Strategic nuclear weapons, on the other hand, have negligible war fighting utility, but their use could result in a catastrophic exchange. At a minimum, any use would result in tens of thousands of civilian deaths. Moreover, as the discussion above shows, these weapons have little applicability to the threats currently facing the nation. Indeed, the Defense Science Board Report concluded that the aging stockpile of legacy nuclear weapons was of declining relevance; they have characteristics unsuitable to the threat environment.[66] Similarly, the Secretary of Defense has commented that "The only thing we have is very large, very dirty, big nuclear weapons." [67] Our current nuclear arsenal simply has the wrong weapons to address the contemporary threat.


From a deterrence point of view, a handful of strategic weapons would be adequate for the entire range of current threats. In regard to Russia, our counterforce posture is based on outmoded assumptions. Russia is no longer an actively hostile nation. Our main challenge with Russia is now to integrate it into the family of nations as an increasingly democratic and prosperous nation. Despite its autocratic drift, Russia continues to seek cooperation opportunities with the West. For example, there are active Congressional efforts to broaden space cooperation with the Russians.[68] More recently, President Putin and British Prime Minister Blair have agreed to broader security cooperation.[69] Cooperative efforts are essential because with its large oil reserves and high world market prices, Russia is well insulated from Western economic pressures.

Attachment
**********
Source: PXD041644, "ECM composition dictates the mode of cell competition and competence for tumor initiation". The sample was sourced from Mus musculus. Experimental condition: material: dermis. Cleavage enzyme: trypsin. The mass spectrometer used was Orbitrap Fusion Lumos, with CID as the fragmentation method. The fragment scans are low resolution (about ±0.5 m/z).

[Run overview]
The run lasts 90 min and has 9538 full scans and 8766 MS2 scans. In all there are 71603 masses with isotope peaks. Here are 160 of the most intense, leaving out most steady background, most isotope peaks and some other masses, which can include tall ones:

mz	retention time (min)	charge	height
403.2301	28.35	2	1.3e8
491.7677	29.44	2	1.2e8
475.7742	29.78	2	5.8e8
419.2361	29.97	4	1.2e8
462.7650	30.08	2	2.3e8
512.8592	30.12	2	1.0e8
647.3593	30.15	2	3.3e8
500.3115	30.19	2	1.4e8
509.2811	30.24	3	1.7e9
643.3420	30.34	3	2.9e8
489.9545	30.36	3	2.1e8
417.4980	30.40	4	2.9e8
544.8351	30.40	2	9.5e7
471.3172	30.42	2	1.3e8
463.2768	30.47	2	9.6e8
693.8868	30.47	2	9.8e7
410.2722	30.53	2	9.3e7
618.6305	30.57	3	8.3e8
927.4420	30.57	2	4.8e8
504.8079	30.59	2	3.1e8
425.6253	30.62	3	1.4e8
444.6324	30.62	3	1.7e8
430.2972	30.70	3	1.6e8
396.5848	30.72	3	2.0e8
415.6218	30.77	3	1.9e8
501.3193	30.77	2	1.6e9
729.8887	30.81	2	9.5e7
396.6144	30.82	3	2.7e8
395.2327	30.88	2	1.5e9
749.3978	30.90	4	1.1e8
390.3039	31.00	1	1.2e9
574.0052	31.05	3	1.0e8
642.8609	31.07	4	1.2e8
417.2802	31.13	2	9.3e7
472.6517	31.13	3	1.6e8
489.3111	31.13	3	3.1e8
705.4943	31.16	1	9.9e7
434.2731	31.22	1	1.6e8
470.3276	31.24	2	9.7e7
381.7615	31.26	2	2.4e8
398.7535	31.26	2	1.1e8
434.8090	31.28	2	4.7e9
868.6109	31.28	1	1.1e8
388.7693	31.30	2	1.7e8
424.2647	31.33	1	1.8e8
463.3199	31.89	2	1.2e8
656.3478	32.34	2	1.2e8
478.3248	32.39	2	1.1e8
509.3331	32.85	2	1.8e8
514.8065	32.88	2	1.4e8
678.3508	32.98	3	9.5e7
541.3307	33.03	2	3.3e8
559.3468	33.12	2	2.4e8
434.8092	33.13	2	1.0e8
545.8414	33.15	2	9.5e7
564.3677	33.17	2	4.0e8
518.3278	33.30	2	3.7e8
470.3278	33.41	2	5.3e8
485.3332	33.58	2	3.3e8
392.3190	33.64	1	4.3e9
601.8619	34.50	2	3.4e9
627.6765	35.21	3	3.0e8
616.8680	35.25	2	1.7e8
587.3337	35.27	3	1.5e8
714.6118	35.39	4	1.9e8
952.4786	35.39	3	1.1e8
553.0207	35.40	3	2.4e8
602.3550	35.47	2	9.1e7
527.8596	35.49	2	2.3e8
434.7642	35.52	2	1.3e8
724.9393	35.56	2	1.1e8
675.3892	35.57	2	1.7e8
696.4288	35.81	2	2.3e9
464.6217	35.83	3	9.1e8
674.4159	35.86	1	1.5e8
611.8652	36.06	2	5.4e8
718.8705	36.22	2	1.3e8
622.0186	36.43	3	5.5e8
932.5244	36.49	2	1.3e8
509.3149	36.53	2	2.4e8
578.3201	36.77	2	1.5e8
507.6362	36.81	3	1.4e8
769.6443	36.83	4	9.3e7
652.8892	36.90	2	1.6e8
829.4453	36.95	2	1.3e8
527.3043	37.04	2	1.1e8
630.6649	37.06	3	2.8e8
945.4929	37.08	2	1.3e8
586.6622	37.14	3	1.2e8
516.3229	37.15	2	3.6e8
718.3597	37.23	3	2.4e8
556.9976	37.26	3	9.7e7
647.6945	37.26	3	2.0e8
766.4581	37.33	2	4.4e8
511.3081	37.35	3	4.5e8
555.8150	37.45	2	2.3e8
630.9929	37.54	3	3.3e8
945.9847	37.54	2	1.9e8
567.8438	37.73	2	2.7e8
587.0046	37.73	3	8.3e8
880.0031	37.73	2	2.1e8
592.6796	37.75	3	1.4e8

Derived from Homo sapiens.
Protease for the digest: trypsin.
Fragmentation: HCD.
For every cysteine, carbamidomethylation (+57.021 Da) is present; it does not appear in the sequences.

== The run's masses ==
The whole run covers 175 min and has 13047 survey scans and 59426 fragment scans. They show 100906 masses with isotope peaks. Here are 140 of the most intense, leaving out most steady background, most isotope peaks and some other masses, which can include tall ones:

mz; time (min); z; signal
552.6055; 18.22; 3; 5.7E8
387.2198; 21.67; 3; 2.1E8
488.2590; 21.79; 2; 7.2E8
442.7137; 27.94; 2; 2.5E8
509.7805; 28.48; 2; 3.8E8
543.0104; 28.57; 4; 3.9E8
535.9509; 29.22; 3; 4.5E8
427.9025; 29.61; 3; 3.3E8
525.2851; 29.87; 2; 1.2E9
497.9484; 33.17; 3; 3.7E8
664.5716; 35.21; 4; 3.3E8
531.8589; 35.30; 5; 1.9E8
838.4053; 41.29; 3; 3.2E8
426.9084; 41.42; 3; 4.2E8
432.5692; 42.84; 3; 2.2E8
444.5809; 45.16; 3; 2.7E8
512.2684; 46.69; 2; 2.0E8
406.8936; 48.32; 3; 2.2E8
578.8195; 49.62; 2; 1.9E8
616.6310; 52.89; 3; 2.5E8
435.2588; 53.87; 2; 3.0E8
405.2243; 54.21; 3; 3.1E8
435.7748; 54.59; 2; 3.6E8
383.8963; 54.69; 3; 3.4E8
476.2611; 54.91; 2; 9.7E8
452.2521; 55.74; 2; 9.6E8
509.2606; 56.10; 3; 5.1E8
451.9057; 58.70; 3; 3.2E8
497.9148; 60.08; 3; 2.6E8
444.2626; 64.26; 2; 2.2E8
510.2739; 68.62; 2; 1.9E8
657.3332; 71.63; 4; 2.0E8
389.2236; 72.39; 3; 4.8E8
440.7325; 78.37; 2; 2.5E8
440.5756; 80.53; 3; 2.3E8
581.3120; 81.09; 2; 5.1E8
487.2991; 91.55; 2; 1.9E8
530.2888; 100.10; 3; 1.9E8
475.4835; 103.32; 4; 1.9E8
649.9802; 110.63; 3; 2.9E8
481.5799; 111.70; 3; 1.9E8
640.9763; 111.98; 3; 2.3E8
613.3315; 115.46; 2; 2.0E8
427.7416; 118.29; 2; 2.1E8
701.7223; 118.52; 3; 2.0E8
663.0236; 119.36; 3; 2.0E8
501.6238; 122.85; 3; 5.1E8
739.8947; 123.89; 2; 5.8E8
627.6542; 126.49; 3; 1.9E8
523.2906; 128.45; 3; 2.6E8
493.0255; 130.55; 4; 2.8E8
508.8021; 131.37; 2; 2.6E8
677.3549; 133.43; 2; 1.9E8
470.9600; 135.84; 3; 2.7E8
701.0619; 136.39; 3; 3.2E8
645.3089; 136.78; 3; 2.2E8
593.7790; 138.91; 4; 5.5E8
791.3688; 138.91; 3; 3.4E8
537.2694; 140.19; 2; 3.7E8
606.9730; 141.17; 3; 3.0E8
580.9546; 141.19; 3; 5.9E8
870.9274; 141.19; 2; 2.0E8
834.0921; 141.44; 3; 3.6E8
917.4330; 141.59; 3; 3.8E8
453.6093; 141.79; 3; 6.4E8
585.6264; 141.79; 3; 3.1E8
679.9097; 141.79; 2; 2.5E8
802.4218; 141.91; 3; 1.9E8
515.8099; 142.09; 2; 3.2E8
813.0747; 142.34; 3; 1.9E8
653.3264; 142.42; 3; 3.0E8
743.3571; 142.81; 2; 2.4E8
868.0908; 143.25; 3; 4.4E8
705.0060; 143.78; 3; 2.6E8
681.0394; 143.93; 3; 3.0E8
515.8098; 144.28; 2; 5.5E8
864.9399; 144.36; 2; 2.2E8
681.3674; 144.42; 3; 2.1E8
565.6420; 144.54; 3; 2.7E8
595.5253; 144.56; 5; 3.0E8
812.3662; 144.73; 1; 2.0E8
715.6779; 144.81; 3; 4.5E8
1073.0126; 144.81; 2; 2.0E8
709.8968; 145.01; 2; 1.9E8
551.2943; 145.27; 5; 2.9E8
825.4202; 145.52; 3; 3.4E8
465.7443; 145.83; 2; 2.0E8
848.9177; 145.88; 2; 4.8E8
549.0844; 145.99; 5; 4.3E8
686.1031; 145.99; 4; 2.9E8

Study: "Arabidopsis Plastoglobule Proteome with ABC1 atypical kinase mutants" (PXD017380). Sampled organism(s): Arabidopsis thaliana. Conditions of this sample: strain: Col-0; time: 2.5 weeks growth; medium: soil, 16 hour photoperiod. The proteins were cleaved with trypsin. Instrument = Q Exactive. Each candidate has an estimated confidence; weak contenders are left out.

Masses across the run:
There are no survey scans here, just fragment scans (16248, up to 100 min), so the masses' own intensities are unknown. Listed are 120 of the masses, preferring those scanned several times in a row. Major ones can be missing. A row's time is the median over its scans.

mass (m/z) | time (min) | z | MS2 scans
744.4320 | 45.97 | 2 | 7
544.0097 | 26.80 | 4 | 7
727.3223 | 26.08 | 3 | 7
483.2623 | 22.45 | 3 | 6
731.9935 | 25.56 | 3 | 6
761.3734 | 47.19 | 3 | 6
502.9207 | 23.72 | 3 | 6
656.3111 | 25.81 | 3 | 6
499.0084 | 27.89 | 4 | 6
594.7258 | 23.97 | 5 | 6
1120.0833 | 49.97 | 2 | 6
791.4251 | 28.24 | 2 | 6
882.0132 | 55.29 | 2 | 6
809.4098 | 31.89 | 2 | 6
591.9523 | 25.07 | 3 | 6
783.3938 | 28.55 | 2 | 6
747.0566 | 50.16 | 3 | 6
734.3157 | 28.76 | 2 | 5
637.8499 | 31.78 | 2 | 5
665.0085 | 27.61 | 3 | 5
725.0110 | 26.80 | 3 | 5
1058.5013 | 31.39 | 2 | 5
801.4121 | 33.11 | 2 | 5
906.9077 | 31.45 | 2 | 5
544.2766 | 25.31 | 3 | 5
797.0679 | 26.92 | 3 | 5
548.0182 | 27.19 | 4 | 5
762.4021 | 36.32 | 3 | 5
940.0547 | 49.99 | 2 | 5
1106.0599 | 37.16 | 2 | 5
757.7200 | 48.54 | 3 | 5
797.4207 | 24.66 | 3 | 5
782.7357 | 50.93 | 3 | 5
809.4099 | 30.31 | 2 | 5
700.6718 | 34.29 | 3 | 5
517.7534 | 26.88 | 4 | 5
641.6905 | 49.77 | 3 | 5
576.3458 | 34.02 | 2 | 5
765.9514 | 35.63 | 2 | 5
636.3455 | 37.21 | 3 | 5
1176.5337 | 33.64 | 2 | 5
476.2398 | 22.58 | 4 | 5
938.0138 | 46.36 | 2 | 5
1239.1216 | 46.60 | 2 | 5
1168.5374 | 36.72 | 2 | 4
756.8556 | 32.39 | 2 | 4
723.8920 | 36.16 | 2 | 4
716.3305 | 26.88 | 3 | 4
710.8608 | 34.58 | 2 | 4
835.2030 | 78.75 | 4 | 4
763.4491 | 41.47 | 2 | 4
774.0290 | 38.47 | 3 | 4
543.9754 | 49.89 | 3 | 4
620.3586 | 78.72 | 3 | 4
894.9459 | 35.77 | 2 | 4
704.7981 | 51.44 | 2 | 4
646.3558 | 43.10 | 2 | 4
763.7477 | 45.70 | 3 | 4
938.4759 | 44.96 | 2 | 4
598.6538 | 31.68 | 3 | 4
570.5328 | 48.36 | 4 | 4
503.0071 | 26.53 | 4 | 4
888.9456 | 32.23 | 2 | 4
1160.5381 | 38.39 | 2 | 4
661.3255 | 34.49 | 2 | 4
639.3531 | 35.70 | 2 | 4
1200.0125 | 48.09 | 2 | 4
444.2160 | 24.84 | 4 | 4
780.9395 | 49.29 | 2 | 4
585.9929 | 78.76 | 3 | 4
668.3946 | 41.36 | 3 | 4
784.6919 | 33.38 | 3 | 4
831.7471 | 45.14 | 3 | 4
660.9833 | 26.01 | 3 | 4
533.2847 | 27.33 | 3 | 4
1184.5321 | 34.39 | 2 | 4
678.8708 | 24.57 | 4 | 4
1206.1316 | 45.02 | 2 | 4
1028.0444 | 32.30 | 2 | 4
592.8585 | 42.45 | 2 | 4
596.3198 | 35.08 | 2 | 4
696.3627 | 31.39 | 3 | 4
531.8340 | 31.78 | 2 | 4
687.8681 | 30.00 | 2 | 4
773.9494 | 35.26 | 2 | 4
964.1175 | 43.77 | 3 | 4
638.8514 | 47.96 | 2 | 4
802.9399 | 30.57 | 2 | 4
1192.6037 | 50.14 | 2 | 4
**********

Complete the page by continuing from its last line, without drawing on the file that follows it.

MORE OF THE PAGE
Strategic nuclear deterrence has its costs, and these are significant:


                - The direct costs of maintaining the strategic nuclear systems, many at a high state of readiness.  There are also the support costs, including costs of the nuclear complex that designs, tests, and maintains these weapons and their components. 


                - The potential for disaster, particularly in regard to the US-Russian nuclear posture. False warnings, unauthorized actions, or unforeseen circumstances could initiate a nuclear exchange.  On a lower level, the larger the nuclear complexes, the more likely that some insider will initiate a major incident.